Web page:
THE SKIN SPINNERS

POEMS

Those who already know "Fable" ("Pity the girl with the crystal hair") from Cricket will have some idea of the sort of perky conceits Joan Aiken works up into rhyme and meter. The nimble wordsmanship can be pleasing—it's our loss if some of the funniest lines rely on English place names and pronunciations—and Aiken can produce pungently witty twists on classical myths or turn out a light, literate march on, say, the climb of the woodwinds to social prominence. On the other hand not everyone will be amused by such notions as electric garters (!) in "Socks and Shocks," mermaids crocheting in "Socks for the Sirens," the moon as "In the Sky" or even a lovelorn sewing machine who becomes "the sorrowful Singer of Newington Green." And by the time one comes to the arch and off-key musing on "The Bog People"—"ah, cover up her features/ of perdurable hide/misfortune's mummy/ the Bog Man's pride"—the numbing effect of so much inflexible cleverness begins to take hold. Aiken can be entertaining in small doses, but this overlong collection only exposes the forced and shallow impulses behind the verbal acrobatics.

Pub Date: March 22, 1976

ISBN: 0670649503

Page Count: 104

Publisher: Viking

Review Posted Online: April 12, 2012

Kirkus Reviews Issue: March 1, 1976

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A powerful reminder of a history that is all too timely today.

THEY CALLED US ENEMY

A beautifully heart-wrenching graphic-novel adaptation of actor and activist Takei’s (Lions and Tigers and Bears, 2013, etc.) childhood experience of incarceration in a World War II camp for Japanese Americans.

Takei had not yet started school when he, his parents, and his younger siblings were forced to leave their home and report to the Santa Anita Racetrack for “processing and removal” due to President Franklin D. Roosevelt’s Executive Order 9066. The creators smoothly and cleverly embed the historical context within which Takei’s family’s story takes place, allowing readers to simultaneously experience the daily humiliations that they suffered in the camps while providing readers with a broader understanding of the federal legislation, lawsuits, and actions which led to and maintained this injustice. The heroes who fought against this and provided support to and within the Japanese American community, such as Fred Korematsu, the 442nd Regiment, Herbert Nicholson, and the ACLU’s Wayne Collins, are also highlighted, but the focus always remains on the many sacrifices that Takei’s parents made to ensure the safety and survival of their family while shielding their children from knowing the depths of the hatred they faced and danger they were in. The creators also highlight the dangerous parallels between the hate speech, stereotyping, and legislation used against Japanese Americans and the trajectory of current events. Delicate grayscale illustrations effectively convey the intense emotions and the stark living conditions.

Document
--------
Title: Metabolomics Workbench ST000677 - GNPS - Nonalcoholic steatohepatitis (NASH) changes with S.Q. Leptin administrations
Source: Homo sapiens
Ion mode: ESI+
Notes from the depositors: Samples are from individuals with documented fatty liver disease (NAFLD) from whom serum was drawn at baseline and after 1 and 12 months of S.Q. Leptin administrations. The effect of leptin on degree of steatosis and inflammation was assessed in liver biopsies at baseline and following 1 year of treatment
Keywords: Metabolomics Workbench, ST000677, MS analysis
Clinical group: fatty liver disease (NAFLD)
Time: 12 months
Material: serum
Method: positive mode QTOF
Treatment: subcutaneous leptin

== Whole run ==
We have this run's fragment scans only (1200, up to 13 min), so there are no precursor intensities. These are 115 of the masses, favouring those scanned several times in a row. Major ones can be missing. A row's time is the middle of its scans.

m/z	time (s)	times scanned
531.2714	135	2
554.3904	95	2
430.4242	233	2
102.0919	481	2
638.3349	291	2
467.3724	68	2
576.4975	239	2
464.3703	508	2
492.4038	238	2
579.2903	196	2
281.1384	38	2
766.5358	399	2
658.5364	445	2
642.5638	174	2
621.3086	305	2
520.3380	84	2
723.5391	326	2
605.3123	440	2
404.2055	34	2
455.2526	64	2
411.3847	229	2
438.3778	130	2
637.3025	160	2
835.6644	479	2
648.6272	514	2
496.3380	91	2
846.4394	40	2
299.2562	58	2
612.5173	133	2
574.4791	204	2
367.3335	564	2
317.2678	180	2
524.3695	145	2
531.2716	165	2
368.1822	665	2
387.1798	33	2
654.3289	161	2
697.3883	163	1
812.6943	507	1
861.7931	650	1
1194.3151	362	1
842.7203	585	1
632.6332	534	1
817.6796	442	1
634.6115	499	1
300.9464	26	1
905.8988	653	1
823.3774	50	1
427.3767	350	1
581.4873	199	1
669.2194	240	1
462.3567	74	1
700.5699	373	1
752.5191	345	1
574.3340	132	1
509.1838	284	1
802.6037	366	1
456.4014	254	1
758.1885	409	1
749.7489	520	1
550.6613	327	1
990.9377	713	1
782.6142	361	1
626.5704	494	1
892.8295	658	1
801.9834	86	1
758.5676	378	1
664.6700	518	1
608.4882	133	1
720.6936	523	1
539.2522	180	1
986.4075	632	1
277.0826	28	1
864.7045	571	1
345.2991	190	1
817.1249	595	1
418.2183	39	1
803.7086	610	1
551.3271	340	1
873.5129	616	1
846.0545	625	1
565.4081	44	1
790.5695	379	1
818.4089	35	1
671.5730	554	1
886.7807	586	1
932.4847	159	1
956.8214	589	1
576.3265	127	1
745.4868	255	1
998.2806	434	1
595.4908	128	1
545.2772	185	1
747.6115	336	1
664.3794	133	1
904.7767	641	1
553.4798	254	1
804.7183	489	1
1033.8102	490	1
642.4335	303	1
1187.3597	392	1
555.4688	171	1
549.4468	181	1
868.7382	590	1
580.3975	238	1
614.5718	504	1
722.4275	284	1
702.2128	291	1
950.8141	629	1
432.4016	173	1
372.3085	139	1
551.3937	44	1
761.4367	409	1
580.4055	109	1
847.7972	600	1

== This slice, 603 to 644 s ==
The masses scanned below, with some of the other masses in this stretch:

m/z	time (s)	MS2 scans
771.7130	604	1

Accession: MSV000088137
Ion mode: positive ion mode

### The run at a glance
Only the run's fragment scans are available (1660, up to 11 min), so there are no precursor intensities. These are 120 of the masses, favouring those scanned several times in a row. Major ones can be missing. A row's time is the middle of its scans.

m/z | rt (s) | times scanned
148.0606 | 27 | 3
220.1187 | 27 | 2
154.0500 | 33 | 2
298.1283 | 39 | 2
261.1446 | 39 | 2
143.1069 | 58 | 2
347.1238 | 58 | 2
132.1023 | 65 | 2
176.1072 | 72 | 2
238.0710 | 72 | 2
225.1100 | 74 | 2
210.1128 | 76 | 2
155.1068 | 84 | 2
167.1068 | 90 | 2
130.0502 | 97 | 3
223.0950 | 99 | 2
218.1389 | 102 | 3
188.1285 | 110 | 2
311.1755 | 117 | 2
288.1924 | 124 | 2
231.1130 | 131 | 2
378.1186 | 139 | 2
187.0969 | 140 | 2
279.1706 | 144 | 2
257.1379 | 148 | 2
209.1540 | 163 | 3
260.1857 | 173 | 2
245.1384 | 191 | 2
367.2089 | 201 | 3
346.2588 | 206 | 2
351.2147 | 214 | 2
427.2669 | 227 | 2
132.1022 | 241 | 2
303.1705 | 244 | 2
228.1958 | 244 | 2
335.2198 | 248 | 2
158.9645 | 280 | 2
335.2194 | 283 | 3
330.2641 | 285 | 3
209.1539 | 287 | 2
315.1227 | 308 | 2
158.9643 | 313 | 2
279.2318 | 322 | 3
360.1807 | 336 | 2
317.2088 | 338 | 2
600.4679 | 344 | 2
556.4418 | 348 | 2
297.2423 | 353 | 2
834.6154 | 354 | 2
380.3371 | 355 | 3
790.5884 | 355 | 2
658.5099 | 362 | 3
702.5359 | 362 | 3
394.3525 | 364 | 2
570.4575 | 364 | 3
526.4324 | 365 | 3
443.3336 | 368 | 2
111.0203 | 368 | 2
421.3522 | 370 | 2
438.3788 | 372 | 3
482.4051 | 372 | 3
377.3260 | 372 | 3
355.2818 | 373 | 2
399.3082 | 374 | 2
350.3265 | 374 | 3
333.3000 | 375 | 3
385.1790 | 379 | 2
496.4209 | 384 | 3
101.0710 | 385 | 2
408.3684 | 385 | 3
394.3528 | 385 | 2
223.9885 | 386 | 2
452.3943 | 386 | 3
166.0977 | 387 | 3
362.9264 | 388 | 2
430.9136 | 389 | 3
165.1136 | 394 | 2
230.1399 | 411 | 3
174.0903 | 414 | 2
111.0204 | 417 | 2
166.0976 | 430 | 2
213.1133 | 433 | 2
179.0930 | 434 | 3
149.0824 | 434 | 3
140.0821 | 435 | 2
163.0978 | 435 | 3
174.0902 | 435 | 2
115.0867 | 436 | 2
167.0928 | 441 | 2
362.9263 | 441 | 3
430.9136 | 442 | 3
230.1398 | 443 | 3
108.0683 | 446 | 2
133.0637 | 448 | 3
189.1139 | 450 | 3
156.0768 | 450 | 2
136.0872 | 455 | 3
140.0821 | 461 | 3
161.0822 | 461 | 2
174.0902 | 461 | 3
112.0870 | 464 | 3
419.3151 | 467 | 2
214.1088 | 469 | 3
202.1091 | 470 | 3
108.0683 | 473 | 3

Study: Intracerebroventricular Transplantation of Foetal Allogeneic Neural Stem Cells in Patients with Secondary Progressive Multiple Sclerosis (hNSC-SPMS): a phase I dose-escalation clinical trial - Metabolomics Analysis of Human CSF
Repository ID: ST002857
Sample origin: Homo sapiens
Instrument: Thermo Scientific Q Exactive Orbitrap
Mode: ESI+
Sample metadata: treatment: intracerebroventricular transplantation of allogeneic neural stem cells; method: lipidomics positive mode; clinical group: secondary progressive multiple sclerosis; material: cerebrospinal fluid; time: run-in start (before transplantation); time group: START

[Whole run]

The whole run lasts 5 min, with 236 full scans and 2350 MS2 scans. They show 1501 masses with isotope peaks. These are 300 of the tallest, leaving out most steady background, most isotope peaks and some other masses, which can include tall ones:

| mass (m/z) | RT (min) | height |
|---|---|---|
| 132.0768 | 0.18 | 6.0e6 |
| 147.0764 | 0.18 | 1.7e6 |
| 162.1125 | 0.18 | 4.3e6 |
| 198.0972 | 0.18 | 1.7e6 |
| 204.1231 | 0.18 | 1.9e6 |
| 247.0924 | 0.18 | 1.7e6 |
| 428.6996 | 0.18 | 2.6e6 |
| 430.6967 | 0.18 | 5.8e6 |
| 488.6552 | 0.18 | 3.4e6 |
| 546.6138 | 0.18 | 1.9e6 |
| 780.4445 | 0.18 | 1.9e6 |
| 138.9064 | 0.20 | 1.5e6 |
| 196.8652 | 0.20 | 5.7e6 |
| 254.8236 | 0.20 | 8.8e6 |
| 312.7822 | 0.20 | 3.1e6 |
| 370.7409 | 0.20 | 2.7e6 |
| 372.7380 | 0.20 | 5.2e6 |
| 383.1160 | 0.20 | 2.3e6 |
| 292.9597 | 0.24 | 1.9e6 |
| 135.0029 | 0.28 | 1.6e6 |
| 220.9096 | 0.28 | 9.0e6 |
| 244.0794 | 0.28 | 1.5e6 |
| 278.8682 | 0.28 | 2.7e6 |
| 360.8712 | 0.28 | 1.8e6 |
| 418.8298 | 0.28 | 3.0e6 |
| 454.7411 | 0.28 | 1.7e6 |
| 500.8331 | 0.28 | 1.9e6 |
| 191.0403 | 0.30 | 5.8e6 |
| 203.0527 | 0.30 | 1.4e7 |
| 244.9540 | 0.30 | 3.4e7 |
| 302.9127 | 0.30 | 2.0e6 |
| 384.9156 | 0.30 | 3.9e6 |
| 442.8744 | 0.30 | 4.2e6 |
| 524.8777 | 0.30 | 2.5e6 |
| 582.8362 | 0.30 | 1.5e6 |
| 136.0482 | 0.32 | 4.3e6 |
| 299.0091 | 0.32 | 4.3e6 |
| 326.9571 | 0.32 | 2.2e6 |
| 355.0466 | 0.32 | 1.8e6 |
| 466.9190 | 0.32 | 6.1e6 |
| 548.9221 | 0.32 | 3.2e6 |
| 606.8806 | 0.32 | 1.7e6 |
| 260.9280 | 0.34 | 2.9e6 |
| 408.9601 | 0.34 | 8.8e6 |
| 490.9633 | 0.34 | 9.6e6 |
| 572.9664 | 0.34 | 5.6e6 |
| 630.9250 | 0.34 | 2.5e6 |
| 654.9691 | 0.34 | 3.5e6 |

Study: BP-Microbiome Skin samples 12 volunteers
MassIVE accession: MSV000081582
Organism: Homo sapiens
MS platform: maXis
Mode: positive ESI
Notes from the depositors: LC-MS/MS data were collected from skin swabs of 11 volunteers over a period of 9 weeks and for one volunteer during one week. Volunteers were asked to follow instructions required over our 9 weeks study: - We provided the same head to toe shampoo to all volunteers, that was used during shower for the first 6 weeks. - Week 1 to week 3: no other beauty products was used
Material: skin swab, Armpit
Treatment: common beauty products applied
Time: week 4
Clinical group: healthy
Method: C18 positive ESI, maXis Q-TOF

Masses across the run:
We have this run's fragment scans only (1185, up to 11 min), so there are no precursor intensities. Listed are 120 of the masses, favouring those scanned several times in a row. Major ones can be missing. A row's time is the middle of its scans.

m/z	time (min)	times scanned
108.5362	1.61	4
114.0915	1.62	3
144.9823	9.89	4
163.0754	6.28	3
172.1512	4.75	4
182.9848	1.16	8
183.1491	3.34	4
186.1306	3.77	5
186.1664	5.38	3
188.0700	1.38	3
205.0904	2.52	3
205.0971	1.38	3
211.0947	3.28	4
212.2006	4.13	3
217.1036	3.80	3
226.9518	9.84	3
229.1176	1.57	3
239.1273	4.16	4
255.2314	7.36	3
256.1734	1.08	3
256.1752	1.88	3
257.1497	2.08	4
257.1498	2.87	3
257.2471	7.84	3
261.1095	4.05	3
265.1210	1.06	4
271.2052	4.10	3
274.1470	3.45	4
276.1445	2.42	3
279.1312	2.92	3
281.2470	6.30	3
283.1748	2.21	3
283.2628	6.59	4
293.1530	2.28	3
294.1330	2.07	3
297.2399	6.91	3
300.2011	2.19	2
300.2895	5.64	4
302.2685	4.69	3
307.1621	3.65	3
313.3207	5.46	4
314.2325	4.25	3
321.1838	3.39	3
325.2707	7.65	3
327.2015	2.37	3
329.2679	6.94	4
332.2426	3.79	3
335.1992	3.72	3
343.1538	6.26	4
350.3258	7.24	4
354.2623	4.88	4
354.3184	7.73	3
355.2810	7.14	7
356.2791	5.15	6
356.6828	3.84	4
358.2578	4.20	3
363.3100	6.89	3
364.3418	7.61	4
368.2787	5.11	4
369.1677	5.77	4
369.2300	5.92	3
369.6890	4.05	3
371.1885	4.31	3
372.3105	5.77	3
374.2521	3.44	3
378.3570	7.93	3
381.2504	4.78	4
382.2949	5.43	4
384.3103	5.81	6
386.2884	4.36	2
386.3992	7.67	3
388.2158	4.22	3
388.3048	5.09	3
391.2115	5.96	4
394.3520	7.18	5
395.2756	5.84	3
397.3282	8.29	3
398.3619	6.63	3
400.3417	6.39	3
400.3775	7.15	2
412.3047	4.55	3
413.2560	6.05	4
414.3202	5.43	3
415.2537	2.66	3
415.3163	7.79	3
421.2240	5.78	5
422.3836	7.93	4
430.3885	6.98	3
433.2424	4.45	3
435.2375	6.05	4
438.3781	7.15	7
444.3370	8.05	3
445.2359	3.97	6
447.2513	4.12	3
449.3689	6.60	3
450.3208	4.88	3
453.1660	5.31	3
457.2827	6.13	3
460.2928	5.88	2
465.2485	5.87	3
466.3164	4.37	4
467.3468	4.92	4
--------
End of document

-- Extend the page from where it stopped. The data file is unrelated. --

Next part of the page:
A powerful reminder of a history that is all too timely today. (Graphic memoir. 14-adult)

Pub Date: July 16, 2019

ISBN: 978-1-60309-450-4

Page Count: 208

Publisher: Top Shelf Books

Review Posted Online: Aug. 5, 2019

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Inspirational reading for any occasion. (Poetry. 12-adult)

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FOR EVERY ONE

A poem provides hope and reassurance to teens as they try to make sense of their own dreams for the future.

Award-winning writer Reynolds (Long Way Down, 2017, etc.) offers a letter in the form of a long poem that acknowledges and encourages young people’s dreams and aspirations. The poem uses the author’s own experiences to show common ground with his readers, making it clear that he is presenting himself as a fellow traveler on the journey: “This letter / is being written / from the inside. / From the front line / and the fault line. / From the uncertain thick of it all.” He shares observations of others and the ways in which they coped and speaks of the futility of finding answers in the usual places: “Though the struggle / is always made to / sound admirable / and poetic, / the thumping uncertainty / is still there.” This short piece is full of the elements that make Reynolds such a successful writer: honesty, rich imagery, great facility with language, and an irresistible cadence. At times conversational, other times, uplifting, this intimate and powerful piece connects on many levels. Even as Reynolds repeats throughout the poem, “I don’t know nothing about that,” he is telling his readers a great deal. As a piece that was originally performed, this begs to be heard. However, the printed version will still resonate.

Inspirational reading for any occasion. (Poetry. 12-adult)

Pub Date: April 10, 2018

ISBN: 978-1-4814-8624-8

Page Count: 112

Publisher: Caitlyn Dlouhy/Atheneum

Review Posted Online: Feb. 5, 2018

Kirkus Reviews Issue: Feb. 15, 2018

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